How Come Growing up I could Say the P Word but not the N Word?

I really don’t get this.  Growing up my parents didn’t use and I was not allowed to use the “N” word, but I could use the “P” word.  Though my parents weren’t Polish (I could say “thank God” here and most Poles would even laugh.), they were from the heavily Polish Bay City, Michigan.  We could say Polack and even tell jokes about them, but never, ever about Black people.  They might have been Negros back then; I don’t think they were African-Americans yet.  In any event, it troubles me that certain ethnic slurs are all right and even used in church newsletters.

To gyp yourself of holy week services is to slur the gypsies.  To not want to have chinky workmanship in your sanctuary is to slur the Chinese.  To state that your youth who will be auctioning themselves off and will not be jewed down is to slur Jewish people.

Most people should know this.  Whether they do or don’t, I know that you can say all of these in public and won’t likely to be called to account or corrected, but woe to you if you use the word “niggardly.”  Though it has absolutely no taint of a racial, ethnic slur because it sounds like it does, it does.

To me, this is the legacy of postmodernism.  It doesn’t matter what something actually means it matters how it is perceived.  Thus when I was in grade school a track event was the broad jump.  Feminism took care of that one.  For many years you couldn’t pronounce harassment ha-rass-ment but had to say harres-ment.  Maybe 15 or so years ago Ur-anus became Ur-nus.  Okay, maybe that was a good one.  Perhaps then we should go with Crap-em instead of Shittim for the town so named in Numbers 25:1?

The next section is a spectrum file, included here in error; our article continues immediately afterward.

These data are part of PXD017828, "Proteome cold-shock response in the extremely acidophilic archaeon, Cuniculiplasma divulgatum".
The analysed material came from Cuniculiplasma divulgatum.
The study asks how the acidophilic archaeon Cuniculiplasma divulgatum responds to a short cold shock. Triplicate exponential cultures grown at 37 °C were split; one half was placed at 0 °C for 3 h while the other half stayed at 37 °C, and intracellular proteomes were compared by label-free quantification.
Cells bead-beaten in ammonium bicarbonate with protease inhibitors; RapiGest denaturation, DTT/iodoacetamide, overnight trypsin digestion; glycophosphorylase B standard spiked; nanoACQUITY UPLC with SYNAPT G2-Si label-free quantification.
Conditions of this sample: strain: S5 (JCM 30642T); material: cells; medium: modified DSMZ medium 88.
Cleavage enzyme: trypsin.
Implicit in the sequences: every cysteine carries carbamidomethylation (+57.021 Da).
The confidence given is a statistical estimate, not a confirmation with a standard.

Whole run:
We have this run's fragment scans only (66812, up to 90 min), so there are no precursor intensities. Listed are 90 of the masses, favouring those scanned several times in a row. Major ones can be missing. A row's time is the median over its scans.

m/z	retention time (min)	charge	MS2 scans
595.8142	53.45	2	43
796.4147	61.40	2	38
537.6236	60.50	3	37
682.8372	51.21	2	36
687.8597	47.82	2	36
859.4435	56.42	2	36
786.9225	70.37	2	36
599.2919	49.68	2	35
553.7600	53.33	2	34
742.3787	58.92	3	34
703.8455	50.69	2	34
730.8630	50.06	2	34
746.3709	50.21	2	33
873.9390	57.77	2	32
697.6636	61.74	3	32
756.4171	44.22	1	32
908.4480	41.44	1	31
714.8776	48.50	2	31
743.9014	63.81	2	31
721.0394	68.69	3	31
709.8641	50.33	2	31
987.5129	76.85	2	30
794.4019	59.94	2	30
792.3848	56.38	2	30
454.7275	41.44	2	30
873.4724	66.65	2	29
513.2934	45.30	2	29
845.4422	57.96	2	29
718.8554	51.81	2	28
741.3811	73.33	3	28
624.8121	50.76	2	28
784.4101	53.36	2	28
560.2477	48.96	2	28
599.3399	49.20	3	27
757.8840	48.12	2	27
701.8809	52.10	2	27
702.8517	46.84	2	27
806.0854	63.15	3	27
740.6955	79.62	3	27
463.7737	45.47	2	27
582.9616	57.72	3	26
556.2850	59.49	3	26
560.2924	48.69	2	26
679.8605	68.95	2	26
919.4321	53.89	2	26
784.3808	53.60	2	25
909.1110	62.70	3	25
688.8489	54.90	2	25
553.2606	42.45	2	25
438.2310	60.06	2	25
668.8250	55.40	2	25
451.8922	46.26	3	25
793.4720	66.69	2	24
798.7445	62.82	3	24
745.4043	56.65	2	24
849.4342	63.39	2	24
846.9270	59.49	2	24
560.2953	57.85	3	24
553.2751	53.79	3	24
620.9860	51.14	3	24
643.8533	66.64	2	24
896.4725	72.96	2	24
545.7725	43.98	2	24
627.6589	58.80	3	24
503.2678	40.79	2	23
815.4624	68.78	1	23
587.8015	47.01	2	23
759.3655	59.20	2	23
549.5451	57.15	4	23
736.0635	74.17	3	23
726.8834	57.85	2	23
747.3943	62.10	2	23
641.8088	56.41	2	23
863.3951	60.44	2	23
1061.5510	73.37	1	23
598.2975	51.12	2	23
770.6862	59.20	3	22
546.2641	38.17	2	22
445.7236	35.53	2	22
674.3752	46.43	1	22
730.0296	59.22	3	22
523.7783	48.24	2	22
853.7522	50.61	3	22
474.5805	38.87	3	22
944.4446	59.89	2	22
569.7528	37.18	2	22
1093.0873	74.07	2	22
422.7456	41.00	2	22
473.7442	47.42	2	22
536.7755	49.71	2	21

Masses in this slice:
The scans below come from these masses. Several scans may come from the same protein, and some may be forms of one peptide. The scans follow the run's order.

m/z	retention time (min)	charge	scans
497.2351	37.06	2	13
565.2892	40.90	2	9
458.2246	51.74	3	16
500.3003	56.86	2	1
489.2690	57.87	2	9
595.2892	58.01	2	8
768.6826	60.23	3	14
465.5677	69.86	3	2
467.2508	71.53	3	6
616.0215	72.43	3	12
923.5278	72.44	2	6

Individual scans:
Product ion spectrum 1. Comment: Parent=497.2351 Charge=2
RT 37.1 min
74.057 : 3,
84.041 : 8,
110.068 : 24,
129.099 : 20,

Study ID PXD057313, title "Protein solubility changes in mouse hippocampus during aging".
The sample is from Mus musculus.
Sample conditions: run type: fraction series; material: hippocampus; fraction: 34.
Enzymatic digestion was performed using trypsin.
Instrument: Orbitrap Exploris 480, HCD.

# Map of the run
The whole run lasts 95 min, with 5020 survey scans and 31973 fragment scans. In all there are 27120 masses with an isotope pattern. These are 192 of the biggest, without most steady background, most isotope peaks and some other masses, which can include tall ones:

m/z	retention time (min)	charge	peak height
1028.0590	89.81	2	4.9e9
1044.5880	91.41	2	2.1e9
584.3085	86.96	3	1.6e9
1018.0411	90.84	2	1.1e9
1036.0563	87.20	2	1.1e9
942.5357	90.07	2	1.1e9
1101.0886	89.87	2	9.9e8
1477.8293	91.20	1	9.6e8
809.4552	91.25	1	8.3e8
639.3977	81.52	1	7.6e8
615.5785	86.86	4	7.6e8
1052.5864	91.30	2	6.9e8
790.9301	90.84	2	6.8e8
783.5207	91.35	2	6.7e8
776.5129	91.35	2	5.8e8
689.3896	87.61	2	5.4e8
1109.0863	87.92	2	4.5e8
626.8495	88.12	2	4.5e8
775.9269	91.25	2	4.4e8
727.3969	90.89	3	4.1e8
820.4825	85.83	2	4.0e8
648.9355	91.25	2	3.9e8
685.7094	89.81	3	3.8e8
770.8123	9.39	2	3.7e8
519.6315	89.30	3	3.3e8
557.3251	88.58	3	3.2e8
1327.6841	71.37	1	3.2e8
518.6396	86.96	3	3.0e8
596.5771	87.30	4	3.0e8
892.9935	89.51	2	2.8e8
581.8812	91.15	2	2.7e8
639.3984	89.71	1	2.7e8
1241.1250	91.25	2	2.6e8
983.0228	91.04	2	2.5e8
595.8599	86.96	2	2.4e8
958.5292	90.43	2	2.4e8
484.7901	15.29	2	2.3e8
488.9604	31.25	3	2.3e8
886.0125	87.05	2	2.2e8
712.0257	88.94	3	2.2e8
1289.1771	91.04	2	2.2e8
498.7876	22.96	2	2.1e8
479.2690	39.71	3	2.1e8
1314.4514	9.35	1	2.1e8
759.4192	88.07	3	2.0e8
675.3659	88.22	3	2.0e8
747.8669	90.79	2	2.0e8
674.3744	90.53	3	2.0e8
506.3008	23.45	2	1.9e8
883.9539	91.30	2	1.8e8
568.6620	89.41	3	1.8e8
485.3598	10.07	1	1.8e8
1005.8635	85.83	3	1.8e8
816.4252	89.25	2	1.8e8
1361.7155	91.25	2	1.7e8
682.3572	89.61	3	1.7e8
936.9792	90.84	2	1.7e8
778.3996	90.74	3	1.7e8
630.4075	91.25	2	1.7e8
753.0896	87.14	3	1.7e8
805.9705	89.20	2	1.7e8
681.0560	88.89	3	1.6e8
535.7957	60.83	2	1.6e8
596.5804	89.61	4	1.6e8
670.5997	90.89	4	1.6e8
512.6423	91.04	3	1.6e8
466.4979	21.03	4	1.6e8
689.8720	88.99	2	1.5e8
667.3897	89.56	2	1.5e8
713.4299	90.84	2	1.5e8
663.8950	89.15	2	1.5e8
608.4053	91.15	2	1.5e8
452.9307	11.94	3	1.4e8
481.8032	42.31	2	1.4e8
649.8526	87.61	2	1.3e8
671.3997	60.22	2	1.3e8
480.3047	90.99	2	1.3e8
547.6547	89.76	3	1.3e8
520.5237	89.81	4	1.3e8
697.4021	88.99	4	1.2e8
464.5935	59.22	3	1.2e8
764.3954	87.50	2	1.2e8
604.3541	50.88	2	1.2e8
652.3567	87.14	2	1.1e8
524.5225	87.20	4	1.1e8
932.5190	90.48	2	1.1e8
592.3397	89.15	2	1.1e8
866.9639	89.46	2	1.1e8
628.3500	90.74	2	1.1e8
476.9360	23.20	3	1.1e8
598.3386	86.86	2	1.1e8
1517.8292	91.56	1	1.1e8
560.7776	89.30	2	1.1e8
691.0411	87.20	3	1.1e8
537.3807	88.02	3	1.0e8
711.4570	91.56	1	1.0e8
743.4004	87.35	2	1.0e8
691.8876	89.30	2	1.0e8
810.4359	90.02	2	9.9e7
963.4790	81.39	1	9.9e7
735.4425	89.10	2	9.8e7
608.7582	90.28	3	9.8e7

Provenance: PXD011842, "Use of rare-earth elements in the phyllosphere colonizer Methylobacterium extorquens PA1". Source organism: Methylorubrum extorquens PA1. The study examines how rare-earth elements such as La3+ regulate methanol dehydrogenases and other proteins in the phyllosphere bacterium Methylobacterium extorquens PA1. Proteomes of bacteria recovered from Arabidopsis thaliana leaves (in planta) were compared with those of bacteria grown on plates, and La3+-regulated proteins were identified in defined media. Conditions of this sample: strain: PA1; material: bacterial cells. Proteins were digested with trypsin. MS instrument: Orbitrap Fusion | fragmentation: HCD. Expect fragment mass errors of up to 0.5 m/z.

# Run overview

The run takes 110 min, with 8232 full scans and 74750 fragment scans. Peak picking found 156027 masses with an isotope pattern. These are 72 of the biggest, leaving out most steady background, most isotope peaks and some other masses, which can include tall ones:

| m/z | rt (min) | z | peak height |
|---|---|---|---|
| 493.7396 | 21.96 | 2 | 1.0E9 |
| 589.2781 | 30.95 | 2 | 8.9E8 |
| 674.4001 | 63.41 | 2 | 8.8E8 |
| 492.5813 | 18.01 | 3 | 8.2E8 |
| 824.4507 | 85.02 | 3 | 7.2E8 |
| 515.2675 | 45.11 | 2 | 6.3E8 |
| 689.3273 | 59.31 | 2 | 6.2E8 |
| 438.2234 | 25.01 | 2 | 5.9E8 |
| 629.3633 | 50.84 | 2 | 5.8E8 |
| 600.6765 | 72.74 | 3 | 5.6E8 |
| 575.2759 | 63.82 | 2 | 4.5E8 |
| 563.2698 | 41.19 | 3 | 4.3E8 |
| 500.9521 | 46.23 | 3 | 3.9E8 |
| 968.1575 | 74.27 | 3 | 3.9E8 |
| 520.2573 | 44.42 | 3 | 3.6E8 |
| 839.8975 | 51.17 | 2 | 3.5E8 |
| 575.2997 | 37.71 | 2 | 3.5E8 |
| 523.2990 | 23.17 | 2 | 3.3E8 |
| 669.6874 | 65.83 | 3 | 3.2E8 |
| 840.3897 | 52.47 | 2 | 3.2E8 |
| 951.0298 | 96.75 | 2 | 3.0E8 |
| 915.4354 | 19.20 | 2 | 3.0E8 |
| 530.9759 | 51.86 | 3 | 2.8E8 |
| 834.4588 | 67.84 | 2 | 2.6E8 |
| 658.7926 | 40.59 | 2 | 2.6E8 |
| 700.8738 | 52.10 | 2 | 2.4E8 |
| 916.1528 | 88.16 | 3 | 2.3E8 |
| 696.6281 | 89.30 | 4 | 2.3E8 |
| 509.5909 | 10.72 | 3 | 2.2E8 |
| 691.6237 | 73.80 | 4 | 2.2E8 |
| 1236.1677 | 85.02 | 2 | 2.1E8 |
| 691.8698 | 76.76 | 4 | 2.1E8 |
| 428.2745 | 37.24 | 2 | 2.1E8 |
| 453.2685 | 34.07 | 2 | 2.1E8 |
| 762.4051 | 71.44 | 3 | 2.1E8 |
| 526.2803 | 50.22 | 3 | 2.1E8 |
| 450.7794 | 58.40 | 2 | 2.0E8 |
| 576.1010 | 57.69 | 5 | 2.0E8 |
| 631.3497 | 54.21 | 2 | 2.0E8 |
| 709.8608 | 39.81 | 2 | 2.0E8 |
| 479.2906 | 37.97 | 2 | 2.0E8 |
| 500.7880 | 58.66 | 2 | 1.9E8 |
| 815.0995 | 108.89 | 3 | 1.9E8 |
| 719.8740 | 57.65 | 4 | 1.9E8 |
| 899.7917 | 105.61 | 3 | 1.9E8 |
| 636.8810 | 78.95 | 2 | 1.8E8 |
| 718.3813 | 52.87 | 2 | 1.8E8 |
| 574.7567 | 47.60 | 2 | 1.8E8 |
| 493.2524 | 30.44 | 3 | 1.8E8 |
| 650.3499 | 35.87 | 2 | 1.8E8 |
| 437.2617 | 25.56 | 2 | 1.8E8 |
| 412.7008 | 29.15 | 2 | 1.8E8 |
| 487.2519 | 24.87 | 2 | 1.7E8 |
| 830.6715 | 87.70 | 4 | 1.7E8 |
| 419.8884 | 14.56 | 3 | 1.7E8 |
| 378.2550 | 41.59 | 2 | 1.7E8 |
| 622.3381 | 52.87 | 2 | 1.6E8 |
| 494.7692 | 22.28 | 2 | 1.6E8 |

Where I’m really going with this is that I’ve been told for over 25 years that our real problem in Synod is that we don’t talk nice to or about one another.  Our discourse doesn’t sound nice.  If that’s really are problem, “let’s go” to quote an oil company or the LCMS president.  “Would the gentlemen from St. John please stop inviting everyone with a pulse to commune?”  “Would the gentle lady from St. Mark please stop advocating for woman pastors?”  “Would River Bridge Church kindly put the name Lutheran in their name?”

Any synod that makes truth its boast has to be most concerned with what words mean than how they make others feel.  The latter may be diplomacy and certainly is politic in politics, but I don’t see how it serves truth.

 

About Rev. Paul R. Harris

Ordained pastor of the Lutheran Church Missouri Synod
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